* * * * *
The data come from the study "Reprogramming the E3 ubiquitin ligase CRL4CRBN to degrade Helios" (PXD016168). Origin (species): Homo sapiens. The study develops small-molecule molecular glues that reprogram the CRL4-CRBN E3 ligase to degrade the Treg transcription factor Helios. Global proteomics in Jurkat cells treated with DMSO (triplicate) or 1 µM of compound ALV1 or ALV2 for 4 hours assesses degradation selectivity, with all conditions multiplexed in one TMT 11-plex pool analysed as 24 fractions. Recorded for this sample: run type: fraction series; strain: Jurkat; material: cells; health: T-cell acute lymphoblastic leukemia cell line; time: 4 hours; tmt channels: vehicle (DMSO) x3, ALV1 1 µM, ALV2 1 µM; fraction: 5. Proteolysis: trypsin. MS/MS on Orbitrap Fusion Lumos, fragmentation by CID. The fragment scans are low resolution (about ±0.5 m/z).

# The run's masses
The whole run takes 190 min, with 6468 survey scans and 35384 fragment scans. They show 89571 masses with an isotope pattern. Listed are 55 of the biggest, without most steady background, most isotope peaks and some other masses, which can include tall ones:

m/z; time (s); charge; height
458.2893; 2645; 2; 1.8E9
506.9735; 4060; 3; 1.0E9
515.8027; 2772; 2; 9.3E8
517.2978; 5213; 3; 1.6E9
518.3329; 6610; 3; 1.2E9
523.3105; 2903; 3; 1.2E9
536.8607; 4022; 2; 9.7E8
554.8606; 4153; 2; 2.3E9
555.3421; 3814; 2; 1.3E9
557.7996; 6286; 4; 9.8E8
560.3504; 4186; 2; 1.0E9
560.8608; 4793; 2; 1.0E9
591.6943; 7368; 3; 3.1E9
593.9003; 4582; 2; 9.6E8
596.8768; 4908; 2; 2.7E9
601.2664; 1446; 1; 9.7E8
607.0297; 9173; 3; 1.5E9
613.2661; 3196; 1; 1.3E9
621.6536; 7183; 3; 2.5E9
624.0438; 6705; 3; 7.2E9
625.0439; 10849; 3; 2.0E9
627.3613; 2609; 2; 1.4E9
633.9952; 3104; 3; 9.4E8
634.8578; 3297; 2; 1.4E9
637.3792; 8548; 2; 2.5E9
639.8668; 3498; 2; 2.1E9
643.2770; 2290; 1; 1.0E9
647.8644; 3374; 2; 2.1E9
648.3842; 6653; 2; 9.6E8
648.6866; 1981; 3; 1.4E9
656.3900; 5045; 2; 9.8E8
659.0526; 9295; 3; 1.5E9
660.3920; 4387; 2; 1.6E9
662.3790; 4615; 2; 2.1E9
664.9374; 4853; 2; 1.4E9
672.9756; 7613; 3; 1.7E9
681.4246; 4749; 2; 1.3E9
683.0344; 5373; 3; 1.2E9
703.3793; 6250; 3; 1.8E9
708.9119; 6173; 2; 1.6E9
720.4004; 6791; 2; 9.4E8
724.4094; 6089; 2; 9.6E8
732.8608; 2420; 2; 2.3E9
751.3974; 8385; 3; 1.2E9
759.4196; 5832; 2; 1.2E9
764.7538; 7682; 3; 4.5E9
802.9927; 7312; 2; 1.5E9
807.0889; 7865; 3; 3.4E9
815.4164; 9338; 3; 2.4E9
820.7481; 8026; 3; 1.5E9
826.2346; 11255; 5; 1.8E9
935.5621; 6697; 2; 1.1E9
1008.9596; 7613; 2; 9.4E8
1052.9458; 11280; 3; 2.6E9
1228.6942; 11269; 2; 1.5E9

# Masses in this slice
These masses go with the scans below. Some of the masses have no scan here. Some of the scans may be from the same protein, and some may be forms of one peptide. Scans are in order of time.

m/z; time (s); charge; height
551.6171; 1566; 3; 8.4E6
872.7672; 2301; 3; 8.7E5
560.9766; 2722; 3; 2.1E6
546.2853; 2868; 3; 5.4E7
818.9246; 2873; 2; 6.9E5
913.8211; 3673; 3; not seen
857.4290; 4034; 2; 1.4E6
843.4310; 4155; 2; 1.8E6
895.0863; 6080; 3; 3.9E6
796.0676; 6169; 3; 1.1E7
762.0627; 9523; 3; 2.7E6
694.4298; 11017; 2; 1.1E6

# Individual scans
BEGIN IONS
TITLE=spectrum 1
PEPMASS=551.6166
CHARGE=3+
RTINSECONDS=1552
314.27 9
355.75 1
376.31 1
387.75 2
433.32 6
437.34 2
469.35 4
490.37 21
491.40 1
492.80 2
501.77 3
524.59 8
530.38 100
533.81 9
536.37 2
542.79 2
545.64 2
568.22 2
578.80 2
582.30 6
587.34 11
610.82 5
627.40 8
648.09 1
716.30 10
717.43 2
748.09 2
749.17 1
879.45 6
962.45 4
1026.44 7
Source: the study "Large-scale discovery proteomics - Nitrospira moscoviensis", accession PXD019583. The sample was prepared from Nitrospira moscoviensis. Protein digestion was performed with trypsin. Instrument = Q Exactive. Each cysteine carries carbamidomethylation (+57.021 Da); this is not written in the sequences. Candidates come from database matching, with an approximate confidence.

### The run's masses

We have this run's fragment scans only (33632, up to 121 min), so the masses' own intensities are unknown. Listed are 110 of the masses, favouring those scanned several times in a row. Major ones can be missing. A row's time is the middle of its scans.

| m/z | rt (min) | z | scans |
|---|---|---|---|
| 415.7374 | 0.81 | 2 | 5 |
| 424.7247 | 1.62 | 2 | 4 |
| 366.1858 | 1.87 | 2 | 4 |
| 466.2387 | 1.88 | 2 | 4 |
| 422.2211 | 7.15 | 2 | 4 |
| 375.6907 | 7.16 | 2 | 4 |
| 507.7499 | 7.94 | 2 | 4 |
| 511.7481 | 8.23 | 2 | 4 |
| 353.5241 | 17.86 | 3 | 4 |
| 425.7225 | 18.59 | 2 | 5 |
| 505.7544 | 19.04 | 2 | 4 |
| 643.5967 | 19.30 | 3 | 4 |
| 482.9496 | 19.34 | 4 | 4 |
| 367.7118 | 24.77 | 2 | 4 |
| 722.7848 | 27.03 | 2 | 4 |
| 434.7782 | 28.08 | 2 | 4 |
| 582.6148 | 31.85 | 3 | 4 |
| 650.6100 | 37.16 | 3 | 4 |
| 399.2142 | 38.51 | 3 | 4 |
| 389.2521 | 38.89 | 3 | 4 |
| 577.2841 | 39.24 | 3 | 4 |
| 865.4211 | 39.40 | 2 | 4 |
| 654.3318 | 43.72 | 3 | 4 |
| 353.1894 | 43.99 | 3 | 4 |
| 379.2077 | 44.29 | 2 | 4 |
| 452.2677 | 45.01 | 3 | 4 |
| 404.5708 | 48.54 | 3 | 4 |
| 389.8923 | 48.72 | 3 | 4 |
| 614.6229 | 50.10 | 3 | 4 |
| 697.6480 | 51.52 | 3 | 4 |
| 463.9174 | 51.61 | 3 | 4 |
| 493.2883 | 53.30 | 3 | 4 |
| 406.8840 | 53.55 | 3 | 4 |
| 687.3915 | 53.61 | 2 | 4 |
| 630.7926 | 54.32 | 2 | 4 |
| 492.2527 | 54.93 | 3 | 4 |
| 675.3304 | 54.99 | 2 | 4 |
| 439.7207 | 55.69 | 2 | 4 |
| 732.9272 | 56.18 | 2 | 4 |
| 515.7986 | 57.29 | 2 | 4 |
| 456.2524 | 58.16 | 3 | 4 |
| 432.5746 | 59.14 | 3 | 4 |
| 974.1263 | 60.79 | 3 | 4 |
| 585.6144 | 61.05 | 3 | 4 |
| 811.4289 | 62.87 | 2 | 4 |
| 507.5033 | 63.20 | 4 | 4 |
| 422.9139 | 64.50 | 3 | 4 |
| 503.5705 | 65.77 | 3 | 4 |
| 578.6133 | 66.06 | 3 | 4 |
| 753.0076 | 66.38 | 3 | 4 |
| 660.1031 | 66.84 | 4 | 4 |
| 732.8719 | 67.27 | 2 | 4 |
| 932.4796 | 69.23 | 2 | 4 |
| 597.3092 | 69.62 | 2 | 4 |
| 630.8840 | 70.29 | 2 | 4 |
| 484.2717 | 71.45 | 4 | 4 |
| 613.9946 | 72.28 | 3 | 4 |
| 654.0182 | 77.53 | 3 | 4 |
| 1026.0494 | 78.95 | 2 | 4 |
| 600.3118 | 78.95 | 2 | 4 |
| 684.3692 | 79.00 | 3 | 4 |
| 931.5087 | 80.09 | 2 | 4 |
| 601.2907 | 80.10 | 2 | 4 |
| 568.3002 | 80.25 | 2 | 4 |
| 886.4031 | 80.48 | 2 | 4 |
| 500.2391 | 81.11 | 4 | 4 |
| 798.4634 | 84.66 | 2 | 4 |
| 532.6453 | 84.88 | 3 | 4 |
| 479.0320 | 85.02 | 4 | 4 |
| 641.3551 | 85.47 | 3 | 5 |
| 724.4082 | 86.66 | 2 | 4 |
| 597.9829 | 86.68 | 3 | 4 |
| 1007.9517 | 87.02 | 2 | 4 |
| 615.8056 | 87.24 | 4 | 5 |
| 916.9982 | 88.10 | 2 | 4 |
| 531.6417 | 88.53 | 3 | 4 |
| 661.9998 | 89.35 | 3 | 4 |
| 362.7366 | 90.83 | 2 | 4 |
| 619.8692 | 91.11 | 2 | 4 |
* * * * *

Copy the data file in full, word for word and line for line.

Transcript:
The data come from the study "Reprogramming the E3 ubiquitin ligase CRL4CRBN to degrade Helios" (PXD016168). Origin (species): Homo sapiens. The study develops small-molecule molecular glues that reprogram the CRL4-CRBN E3 ligase to degrade the Treg transcription factor Helios. Global proteomics in Jurkat cells treated with DMSO (triplicate) or 1 µM of compound ALV1 or ALV2 for 4 hours assesses degradation selectivity, with all conditions multiplexed in one TMT 11-plex pool analysed as 24 fractions. Recorded for this sample: run type: fraction series; strain: Jurkat; material: cells; health: T-cell acute lymphoblastic leukemia cell line; time: 4 hours; tmt channels: vehicle (DMSO) x3, ALV1 1 µM, ALV2 1 µM; fraction: 5. Proteolysis: trypsin. MS/MS on Orbitrap Fusion Lumos, fragmentation by CID. The fragment scans are low resolution (about ±0.5 m/z).

# The run's masses
The whole run takes 190 min, with 6468 survey scans and 35384 fragment scans. They show 89571 masses with an isotope pattern. Listed are 55 of the biggest, without most steady background, most isotope peaks and some other masses, which can include tall ones:

m/z; time (s); charge; height
458.2893; 2645; 2; 1.8E9
506.9735; 4060; 3; 1.0E9
515.8027; 2772; 2; 9.3E8
517.2978; 5213; 3; 1.6E9
518.3329; 6610; 3; 1.2E9
523.3105; 2903; 3; 1.2E9
536.8607; 4022; 2; 9.7E8
554.8606; 4153; 2; 2.3E9
555.3421; 3814; 2; 1.3E9
557.7996; 6286; 4; 9.8E8
560.3504; 4186; 2; 1.0E9
560.8608; 4793; 2; 1.0E9
591.6943; 7368; 3; 3.1E9
593.9003; 4582; 2; 9.6E8
596.8768; 4908; 2; 2.7E9
601.2664; 1446; 1; 9.7E8
607.0297; 9173; 3; 1.5E9
613.2661; 3196; 1; 1.3E9
621.6536; 7183; 3; 2.5E9
624.0438; 6705; 3; 7.2E9
625.0439; 10849; 3; 2.0E9
627.3613; 2609; 2; 1.4E9
633.9952; 3104; 3; 9.4E8
634.8578; 3297; 2; 1.4E9
637.3792; 8548; 2; 2.5E9
639.8668; 3498; 2; 2.1E9
643.2770; 2290; 1; 1.0E9
647.8644; 3374; 2; 2.1E9
648.3842; 6653; 2; 9.6E8
648.6866; 1981; 3; 1.4E9
656.3900; 5045; 2; 9.8E8
659.0526; 9295; 3; 1.5E9
660.3920; 4387; 2; 1.6E9
662.3790; 4615; 2; 2.1E9
664.9374; 4853; 2; 1.4E9
672.9756; 7613; 3; 1.7E9
681.4246; 4749; 2; 1.3E9
683.0344; 5373; 3; 1.2E9
703.3793; 6250; 3; 1.8E9
708.9119; 6173; 2; 1.6E9
720.4004; 6791; 2; 9.4E8
724.4094; 6089; 2; 9.6E8
732.8608; 2420; 2; 2.3E9
751.3974; 8385; 3; 1.2E9
759.4196; 5832; 2; 1.2E9
764.7538; 7682; 3; 4.5E9
802.9927; 7312; 2; 1.5E9
807.0889; 7865; 3; 3.4E9
815.4164; 9338; 3; 2.4E9
820.7481; 8026; 3; 1.5E9
826.2346; 11255; 5; 1.8E9
935.5621; 6697; 2; 1.1E9
1008.9596; 7613; 2; 9.4E8
1052.9458; 11280; 3; 2.6E9
1228.6942; 11269; 2; 1.5E9

# Masses in this slice
These masses go with the scans below. Some of the masses have no scan here. Some of the scans may be from the same protein, and some may be forms of one peptide. Scans are in order of time.

m/z; time (s); charge; height
551.6171; 1566; 3; 8.4E6
872.7672; 2301; 3; 8.7E5
560.9766; 2722; 3; 2.1E6
546.2853; 2868; 3; 5.4E7
818.9246; 2873; 2; 6.9E5
913.8211; 3673; 3; not seen
857.4290; 4034; 2; 1.4E6
843.4310; 4155; 2; 1.8E6
895.0863; 6080; 3; 3.9E6
796.0676; 6169; 3; 1.1E7
762.0627; 9523; 3; 2.7E6
694.4298; 11017; 2; 1.1E6

# Individual scans
BEGIN IONS
TITLE=spectrum 1
PEPMASS=551.6166
CHARGE=3+
RTINSECONDS=1552
314.27 9
355.75 1
376.31 1
387.75 2
433.32 6
437.34 2
469.35 4
490.37 21
491.40 1
492.80 2
501.77 3
524.59 8
530.38 100
533.81 9
536.37 2
542.79 2
545.64 2
568.22 2
578.80 2
582.30 6
587.34 11
610.82 5
627.40 8
648.09 1
716.30 10
717.43 2
748.09 2
749.17 1
879.45 6
962.45 4
1026.44 7
Source: the study "Large-scale discovery proteomics - Nitrospira moscoviensis", accession PXD019583. The sample was prepared from Nitrospira moscoviensis. Protein digestion was performed with trypsin. Instrument = Q Exactive. Each cysteine carries carbamidomethylation (+57.021 Da); this is not written in the sequences. Candidates come from database matching, with an approximate confidence.

### The run's masses

We have this run's fragment scans only (33632, up to 121 min), so the masses' own intensities are unknown. Listed are 110 of the masses, favouring those scanned several times in a row. Major ones can be missing. A row's time is the middle of its scans.

| m/z | rt (min) | z | scans |
|---|---|---|---|
| 415.7374 | 0.81 | 2 | 5 |
| 424.7247 | 1.62 | 2 | 4 |
| 366.1858 | 1.87 | 2 | 4 |
| 466.2387 | 1.88 | 2 | 4 |
| 422.2211 | 7.15 | 2 | 4 |
| 375.6907 | 7.16 | 2 | 4 |
| 507.7499 | 7.94 | 2 | 4 |
| 511.7481 | 8.23 | 2 | 4 |
| 353.5241 | 17.86 | 3 | 4 |
| 425.7225 | 18.59 | 2 | 5 |
| 505.7544 | 19.04 | 2 | 4 |
| 643.5967 | 19.30 | 3 | 4 |
| 482.9496 | 19.34 | 4 | 4 |
| 367.7118 | 24.77 | 2 | 4 |
| 722.7848 | 27.03 | 2 | 4 |
| 434.7782 | 28.08 | 2 | 4 |
| 582.6148 | 31.85 | 3 | 4 |
| 650.6100 | 37.16 | 3 | 4 |
| 399.2142 | 38.51 | 3 | 4 |
| 389.2521 | 38.89 | 3 | 4 |
| 577.2841 | 39.24 | 3 | 4 |
| 865.4211 | 39.40 | 2 | 4 |
| 654.3318 | 43.72 | 3 | 4 |
| 353.1894 | 43.99 | 3 | 4 |
| 379.2077 | 44.29 | 2 | 4 |
| 452.2677 | 45.01 | 3 | 4 |
| 404.5708 | 48.54 | 3 | 4 |
| 389.8923 | 48.72 | 3 | 4 |
| 614.6229 | 50.10 | 3 | 4 |
| 697.6480 | 51.52 | 3 | 4 |
| 463.9174 | 51.61 | 3 | 4 |
| 493.2883 | 53.30 | 3 | 4 |
| 406.8840 | 53.55 | 3 | 4 |
| 687.3915 | 53.61 | 2 | 4 |
| 630.7926 | 54.32 | 2 | 4 |
| 492.2527 | 54.93 | 3 | 4 |
| 675.3304 | 54.99 | 2 | 4 |
| 439.7207 | 55.69 | 2 | 4 |
| 732.9272 | 56.18 | 2 | 4 |
| 515.7986 | 57.29 | 2 | 4 |
| 456.2524 | 58.16 | 3 | 4 |
| 432.5746 | 59.14 | 3 | 4 |
| 974.1263 | 60.79 | 3 | 4 |
| 585.6144 | 61.05 | 3 | 4 |
| 811.4289 | 62.87 | 2 | 4 |
| 507.5033 | 63.20 | 4 | 4 |
| 422.9139 | 64.50 | 3 | 4 |
| 503.5705 | 65.77 | 3 | 4 |
| 578.6133 | 66.06 | 3 | 4 |
| 753.0076 | 66.38 | 3 | 4 |
| 660.1031 | 66.84 | 4 | 4 |
| 732.8719 | 67.27 | 2 | 4 |
| 932.4796 | 69.23 | 2 | 4 |
| 597.3092 | 69.62 | 2 | 4 |
| 630.8840 | 70.29 | 2 | 4 |
| 484.2717 | 71.45 | 4 | 4 |
| 613.9946 | 72.28 | 3 | 4 |
| 654.0182 | 77.53 | 3 | 4 |
| 1026.0494 | 78.95 | 2 | 4 |
| 600.3118 | 78.95 | 2 | 4 |
| 684.3692 | 79.00 | 3 | 4 |
| 931.5087 | 80.09 | 2 | 4 |
| 601.2907 | 80.10 | 2 | 4 |
| 568.3002 | 80.25 | 2 | 4 |
| 886.4031 | 80.48 | 2 | 4 |
| 500.2391 | 81.11 | 4 | 4 |
| 798.4634 | 84.66 | 2 | 4 |
| 532.6453 | 84.88 | 3 | 4 |
| 479.0320 | 85.02 | 4 | 4 |
| 641.3551 | 85.47 | 3 | 5 |
| 724.4082 | 86.66 | 2 | 4 |
| 597.9829 | 86.68 | 3 | 4 |
| 1007.9517 | 87.02 | 2 | 4 |
| 615.8056 | 87.24 | 4 | 5 |
| 916.9982 | 88.10 | 2 | 4 |
| 531.6417 | 88.53 | 3 | 4 |
| 661.9998 | 89.35 | 3 | 4 |
| 362.7366 | 90.83 | 2 | 4 |
| 619.8692 | 91.11 | 2 | 4 |